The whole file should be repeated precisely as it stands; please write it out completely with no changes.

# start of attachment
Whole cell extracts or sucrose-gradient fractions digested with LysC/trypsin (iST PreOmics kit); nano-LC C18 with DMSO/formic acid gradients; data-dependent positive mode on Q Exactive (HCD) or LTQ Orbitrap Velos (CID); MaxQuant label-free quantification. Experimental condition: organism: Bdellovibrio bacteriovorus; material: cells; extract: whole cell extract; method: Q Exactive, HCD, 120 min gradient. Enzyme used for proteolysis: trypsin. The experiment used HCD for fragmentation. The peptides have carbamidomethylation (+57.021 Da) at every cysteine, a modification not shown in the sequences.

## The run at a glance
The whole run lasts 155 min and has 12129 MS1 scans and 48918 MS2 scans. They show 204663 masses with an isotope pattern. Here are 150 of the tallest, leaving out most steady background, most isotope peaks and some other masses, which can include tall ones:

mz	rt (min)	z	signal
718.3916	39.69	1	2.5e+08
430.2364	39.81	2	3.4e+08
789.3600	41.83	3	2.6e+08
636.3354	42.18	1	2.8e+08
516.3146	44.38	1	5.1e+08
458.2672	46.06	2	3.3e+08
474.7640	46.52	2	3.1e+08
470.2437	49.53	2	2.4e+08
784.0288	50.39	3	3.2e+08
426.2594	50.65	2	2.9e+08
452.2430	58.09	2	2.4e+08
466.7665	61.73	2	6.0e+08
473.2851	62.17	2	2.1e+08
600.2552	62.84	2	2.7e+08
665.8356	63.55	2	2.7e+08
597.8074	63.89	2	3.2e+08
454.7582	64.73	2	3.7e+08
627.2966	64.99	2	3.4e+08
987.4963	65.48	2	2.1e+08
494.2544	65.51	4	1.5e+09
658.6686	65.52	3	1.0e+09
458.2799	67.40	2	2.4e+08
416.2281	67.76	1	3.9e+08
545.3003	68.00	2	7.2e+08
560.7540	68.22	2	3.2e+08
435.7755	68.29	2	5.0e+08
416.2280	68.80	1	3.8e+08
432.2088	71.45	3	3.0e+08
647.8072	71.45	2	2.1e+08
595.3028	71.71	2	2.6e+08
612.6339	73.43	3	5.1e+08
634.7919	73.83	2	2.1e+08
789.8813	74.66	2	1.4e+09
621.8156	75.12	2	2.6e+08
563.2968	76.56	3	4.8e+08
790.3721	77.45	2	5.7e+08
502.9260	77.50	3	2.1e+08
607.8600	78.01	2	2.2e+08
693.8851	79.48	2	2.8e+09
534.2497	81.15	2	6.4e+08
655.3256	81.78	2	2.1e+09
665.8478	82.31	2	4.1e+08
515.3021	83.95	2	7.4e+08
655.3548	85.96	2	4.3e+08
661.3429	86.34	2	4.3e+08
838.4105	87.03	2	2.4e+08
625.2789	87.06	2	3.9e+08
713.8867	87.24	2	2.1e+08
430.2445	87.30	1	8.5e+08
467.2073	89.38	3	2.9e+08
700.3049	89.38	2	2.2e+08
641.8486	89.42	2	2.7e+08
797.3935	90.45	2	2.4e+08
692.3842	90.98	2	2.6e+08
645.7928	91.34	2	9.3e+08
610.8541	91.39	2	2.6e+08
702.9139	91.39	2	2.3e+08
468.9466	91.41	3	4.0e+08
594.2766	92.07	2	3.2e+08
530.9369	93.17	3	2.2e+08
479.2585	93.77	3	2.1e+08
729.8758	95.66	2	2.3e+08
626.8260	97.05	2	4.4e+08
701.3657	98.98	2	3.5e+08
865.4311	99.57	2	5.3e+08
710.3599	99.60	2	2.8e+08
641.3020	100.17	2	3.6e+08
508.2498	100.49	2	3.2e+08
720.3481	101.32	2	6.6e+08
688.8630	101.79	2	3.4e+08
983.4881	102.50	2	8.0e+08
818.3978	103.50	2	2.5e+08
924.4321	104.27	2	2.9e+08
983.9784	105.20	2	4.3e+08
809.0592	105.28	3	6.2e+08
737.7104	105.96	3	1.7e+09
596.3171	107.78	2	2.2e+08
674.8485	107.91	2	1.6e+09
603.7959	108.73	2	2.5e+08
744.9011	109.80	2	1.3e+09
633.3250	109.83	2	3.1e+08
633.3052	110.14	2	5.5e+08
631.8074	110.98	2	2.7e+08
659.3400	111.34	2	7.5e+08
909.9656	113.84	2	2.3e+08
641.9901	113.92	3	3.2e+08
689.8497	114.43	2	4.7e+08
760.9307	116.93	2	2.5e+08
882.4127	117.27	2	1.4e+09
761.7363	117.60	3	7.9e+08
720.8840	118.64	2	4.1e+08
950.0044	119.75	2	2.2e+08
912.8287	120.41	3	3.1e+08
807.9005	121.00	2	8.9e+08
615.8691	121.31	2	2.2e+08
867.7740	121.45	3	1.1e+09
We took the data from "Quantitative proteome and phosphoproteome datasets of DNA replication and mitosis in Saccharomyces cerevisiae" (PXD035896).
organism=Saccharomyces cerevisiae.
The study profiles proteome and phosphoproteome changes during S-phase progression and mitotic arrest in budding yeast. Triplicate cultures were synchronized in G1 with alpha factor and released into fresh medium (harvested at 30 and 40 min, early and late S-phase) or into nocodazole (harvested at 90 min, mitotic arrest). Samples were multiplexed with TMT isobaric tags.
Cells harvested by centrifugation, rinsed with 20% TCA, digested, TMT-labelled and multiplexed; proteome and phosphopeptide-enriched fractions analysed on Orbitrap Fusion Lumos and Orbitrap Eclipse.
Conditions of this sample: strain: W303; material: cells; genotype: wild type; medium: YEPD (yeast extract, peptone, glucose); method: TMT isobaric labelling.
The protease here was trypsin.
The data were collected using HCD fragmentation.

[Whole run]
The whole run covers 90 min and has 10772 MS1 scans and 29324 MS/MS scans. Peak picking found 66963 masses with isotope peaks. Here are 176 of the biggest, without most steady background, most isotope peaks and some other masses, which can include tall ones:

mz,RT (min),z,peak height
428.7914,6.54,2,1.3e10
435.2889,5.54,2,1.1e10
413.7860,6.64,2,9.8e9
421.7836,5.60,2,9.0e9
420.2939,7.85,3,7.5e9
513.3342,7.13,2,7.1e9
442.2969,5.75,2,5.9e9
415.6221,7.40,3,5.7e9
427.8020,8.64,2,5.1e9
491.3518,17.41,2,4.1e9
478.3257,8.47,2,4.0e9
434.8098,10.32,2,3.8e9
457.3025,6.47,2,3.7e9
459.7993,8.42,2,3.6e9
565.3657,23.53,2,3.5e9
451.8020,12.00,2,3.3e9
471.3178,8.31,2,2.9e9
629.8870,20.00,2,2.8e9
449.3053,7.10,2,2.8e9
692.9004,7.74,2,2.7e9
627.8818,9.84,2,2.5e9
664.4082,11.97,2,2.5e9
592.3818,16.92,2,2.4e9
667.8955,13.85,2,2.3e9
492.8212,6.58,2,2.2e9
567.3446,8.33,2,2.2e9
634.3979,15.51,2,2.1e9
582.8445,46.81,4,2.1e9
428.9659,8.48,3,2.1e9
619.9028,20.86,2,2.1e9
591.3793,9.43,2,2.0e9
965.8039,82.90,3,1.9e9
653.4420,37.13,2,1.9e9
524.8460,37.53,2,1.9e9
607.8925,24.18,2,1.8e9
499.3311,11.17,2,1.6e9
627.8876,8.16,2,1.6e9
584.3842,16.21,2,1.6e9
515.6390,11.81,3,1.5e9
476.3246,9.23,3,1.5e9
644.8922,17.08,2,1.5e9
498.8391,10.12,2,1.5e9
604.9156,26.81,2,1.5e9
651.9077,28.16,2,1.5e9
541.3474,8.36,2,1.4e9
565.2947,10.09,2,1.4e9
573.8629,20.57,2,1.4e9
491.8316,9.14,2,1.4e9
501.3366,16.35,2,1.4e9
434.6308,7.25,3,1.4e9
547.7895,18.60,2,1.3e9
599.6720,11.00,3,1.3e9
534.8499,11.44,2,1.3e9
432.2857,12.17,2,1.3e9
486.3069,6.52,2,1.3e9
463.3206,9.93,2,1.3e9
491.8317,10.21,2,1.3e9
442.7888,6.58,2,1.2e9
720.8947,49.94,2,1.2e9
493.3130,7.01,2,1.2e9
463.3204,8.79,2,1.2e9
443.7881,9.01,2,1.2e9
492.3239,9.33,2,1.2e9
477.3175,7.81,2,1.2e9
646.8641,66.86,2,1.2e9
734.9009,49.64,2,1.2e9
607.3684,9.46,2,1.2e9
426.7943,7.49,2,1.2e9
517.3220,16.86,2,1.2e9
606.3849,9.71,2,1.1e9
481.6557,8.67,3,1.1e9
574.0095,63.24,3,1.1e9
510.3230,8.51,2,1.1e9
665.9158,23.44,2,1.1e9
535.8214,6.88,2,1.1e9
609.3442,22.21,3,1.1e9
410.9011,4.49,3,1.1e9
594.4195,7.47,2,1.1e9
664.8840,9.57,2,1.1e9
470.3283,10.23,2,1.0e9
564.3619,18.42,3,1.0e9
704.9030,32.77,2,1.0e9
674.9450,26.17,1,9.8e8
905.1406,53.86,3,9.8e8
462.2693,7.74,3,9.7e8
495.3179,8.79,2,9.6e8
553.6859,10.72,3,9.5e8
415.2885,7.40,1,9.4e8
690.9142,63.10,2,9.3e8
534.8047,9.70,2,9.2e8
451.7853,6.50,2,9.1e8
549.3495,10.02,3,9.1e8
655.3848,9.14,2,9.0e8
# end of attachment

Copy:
Whole cell extracts or sucrose-gradient fractions digested with LysC/trypsin (iST PreOmics kit); nano-LC C18 with DMSO/formic acid gradients; data-dependent positive mode on Q Exactive (HCD) or LTQ Orbitrap Velos (CID); MaxQuant label-free quantification. Experimental condition: organism: Bdellovibrio bacteriovorus; material: cells; extract: whole cell extract; method: Q Exactive, HCD, 120 min gradient. Enzyme used for proteolysis: trypsin. The experiment used HCD for fragmentation. The peptides have carbamidomethylation (+57.021 Da) at every cysteine, a modification not shown in the sequences.

## The run at a glance
The whole run lasts 155 min and has 12129 MS1 scans and 48918 MS2 scans. They show 204663 masses with an isotope pattern. Here are 150 of the tallest, leaving out most steady background, most isotope peaks and some other masses, which can include tall ones:

mz	rt (min)	z	signal
718.3916	39.69	1	2.5e+08
430.2364	39.81	2	3.4e+08
789.3600	41.83	3	2.6e+08
636.3354	42.18	1	2.8e+08
516.3146	44.38	1	5.1e+08
458.2672	46.06	2	3.3e+08
474.7640	46.52	2	3.1e+08
470.2437	49.53	2	2.4e+08
784.0288	50.39	3	3.2e+08
426.2594	50.65	2	2.9e+08
452.2430	58.09	2	2.4e+08
466.7665	61.73	2	6.0e+08
473.2851	62.17	2	2.1e+08
600.2552	62.84	2	2.7e+08
665.8356	63.55	2	2.7e+08
597.8074	63.89	2	3.2e+08
454.7582	64.73	2	3.7e+08
627.2966	64.99	2	3.4e+08
987.4963	65.48	2	2.1e+08
494.2544	65.51	4	1.5e+09
658.6686	65.52	3	1.0e+09
458.2799	67.40	2	2.4e+08
416.2281	67.76	1	3.9e+08
545.3003	68.00	2	7.2e+08
560.7540	68.22	2	3.2e+08
435.7755	68.29	2	5.0e+08
416.2280	68.80	1	3.8e+08
432.2088	71.45	3	3.0e+08
647.8072	71.45	2	2.1e+08
595.3028	71.71	2	2.6e+08
612.6339	73.43	3	5.1e+08
634.7919	73.83	2	2.1e+08
789.8813	74.66	2	1.4e+09
621.8156	75.12	2	2.6e+08
563.2968	76.56	3	4.8e+08
790.3721	77.45	2	5.7e+08
502.9260	77.50	3	2.1e+08
607.8600	78.01	2	2.2e+08
693.8851	79.48	2	2.8e+09
534.2497	81.15	2	6.4e+08
655.3256	81.78	2	2.1e+09
665.8478	82.31	2	4.1e+08
515.3021	83.95	2	7.4e+08
655.3548	85.96	2	4.3e+08
661.3429	86.34	2	4.3e+08
838.4105	87.03	2	2.4e+08
625.2789	87.06	2	3.9e+08
713.8867	87.24	2	2.1e+08
430.2445	87.30	1	8.5e+08
467.2073	89.38	3	2.9e+08
700.3049	89.38	2	2.2e+08
641.8486	89.42	2	2.7e+08
797.3935	90.45	2	2.4e+08
692.3842	90.98	2	2.6e+08
645.7928	91.34	2	9.3e+08
610.8541	91.39	2	2.6e+08
702.9139	91.39	2	2.3e+08
468.9466	91.41	3	4.0e+08
594.2766	92.07	2	3.2e+08
530.9369	93.17	3	2.2e+08
479.2585	93.77	3	2.1e+08
729.8758	95.66	2	2.3e+08
626.8260	97.05	2	4.4e+08
701.3657	98.98	2	3.5e+08
865.4311	99.57	2	5.3e+08
710.3599	99.60	2	2.8e+08
641.3020	100.17	2	3.6e+08
508.2498	100.49	2	3.2e+08
720.3481	101.32	2	6.6e+08
688.8630	101.79	2	3.4e+08
983.4881	102.50	2	8.0e+08
818.3978	103.50	2	2.5e+08
924.4321	104.27	2	2.9e+08
983.9784	105.20	2	4.3e+08
809.0592	105.28	3	6.2e+08
737.7104	105.96	3	1.7e+09
596.3171	107.78	2	2.2e+08
674.8485	107.91	2	1.6e+09
603.7959	108.73	2	2.5e+08
744.9011	109.80	2	1.3e+09
633.3250	109.83	2	3.1e+08
633.3052	110.14	2	5.5e+08
631.8074	110.98	2	2.7e+08
659.3400	111.34	2	7.5e+08
909.9656	113.84	2	2.3e+08
641.9901	113.92	3	3.2e+08
689.8497	114.43	2	4.7e+08
760.9307	116.93	2	2.5e+08
882.4127	117.27	2	1.4e+09
761.7363	117.60	3	7.9e+08
720.8840	118.64	2	4.1e+08
950.0044	119.75	2	2.2e+08
912.8287	120.41	3	3.1e+08
807.9005	121.00	2	8.9e+08
615.8691	121.31	2	2.2e+08
867.7740	121.45	3	1.1e+09
We took the data from "Quantitative proteome and phosphoproteome datasets of DNA replication and mitosis in Saccharomyces cerevisiae" (PXD035896).
organism=Saccharomyces cerevisiae.
The study profiles proteome and phosphoproteome changes during S-phase progression and mitotic arrest in budding yeast. Triplicate cultures were synchronized in G1 with alpha factor and released into fresh medium (harvested at 30 and 40 min, early and late S-phase) or into nocodazole (harvested at 90 min, mitotic arrest). Samples were multiplexed with TMT isobaric tags.
Cells harvested by centrifugation, rinsed with 20% TCA, digested, TMT-labelled and multiplexed; proteome and phosphopeptide-enriched fractions analysed on Orbitrap Fusion Lumos and Orbitrap Eclipse.
Conditions of this sample: strain: W303; material: cells; genotype: wild type; medium: YEPD (yeast extract, peptone, glucose); method: TMT isobaric labelling.
The protease here was trypsin.
The data were collected using HCD fragmentation.

[Whole run]
The whole run covers 90 min and has 10772 MS1 scans and 29324 MS/MS scans. Peak picking found 66963 masses with isotope peaks. Here are 176 of the biggest, without most steady background, most isotope peaks and some other masses, which can include tall ones:

mz,RT (min),z,peak height
428.7914,6.54,2,1.3e10
435.2889,5.54,2,1.1e10
413.7860,6.64,2,9.8e9
421.7836,5.60,2,9.0e9
420.2939,7.85,3,7.5e9
513.3342,7.13,2,7.1e9
442.2969,5.75,2,5.9e9
415.6221,7.40,3,5.7e9
427.8020,8.64,2,5.1e9
491.3518,17.41,2,4.1e9
478.3257,8.47,2,4.0e9
434.8098,10.32,2,3.8e9
457.3025,6.47,2,3.7e9
459.7993,8.42,2,3.6e9
565.3657,23.53,2,3.5e9
451.8020,12.00,2,3.3e9
471.3178,8.31,2,2.9e9
629.8870,20.00,2,2.8e9
449.3053,7.10,2,2.8e9
692.9004,7.74,2,2.7e9
627.8818,9.84,2,2.5e9
664.4082,11.97,2,2.5e9
592.3818,16.92,2,2.4e9
667.8955,13.85,2,2.3e9
492.8212,6.58,2,2.2e9
567.3446,8.33,2,2.2e9
634.3979,15.51,2,2.1e9
582.8445,46.81,4,2.1e9
428.9659,8.48,3,2.1e9
619.9028,20.86,2,2.1e9
591.3793,9.43,2,2.0e9
965.8039,82.90,3,1.9e9
653.4420,37.13,2,1.9e9
524.8460,37.53,2,1.9e9
607.8925,24.18,2,1.8e9
499.3311,11.17,2,1.6e9
627.8876,8.16,2,1.6e9
584.3842,16.21,2,1.6e9
515.6390,11.81,3,1.5e9
476.3246,9.23,3,1.5e9
644.8922,17.08,2,1.5e9
498.8391,10.12,2,1.5e9
604.9156,26.81,2,1.5e9
651.9077,28.16,2,1.5e9
541.3474,8.36,2,1.4e9
565.2947,10.09,2,1.4e9
573.8629,20.57,2,1.4e9
491.8316,9.14,2,1.4e9
501.3366,16.35,2,1.4e9
434.6308,7.25,3,1.4e9
547.7895,18.60,2,1.3e9
599.6720,11.00,3,1.3e9
534.8499,11.44,2,1.3e9
432.2857,12.17,2,1.3e9
486.3069,6.52,2,1.3e9
463.3206,9.93,2,1.3e9
491.8317,10.21,2,1.3e9
442.7888,6.58,2,1.2e9
720.8947,49.94,2,1.2e9
493.3130,7.01,2,1.2e9
463.3204,8.79,2,1.2e9
443.7881,9.01,2,1.2e9
492.3239,9.33,2,1.2e9
477.3175,7.81,2,1.2e9
646.8641,66.86,2,1.2e9
734.9009,49.64,2,1.2e9
607.3684,9.46,2,1.2e9
426.7943,7.49,2,1.2e9
517.3220,16.86,2,1.2e9
606.3849,9.71,2,1.1e9
481.6557,8.67,3,1.1e9
574.0095,63.24,3,1.1e9
510.3230,8.51,2,1.1e9
665.9158,23.44,2,1.1e9
535.8214,6.88,2,1.1e9
609.3442,22.21,3,1.1e9
410.9011,4.49,3,1.1e9
594.4195,7.47,2,1.1e9
664.8840,9.57,2,1.1e9
470.3283,10.23,2,1.0e9
564.3619,18.42,3,1.0e9
704.9030,32.77,2,1.0e9
674.9450,26.17,1,9.8e8
905.1406,53.86,3,9.8e8
462.2693,7.74,3,9.7e8
495.3179,8.79,2,9.6e8
553.6859,10.72,3,9.5e8
415.2885,7.40,1,9.4e8
690.9142,63.10,2,9.3e8
534.8047,9.70,2,9.2e8
451.7853,6.50,2,9.1e8
549.3495,10.02,3,9.1e8
655.3848,9.14,2,9.0e8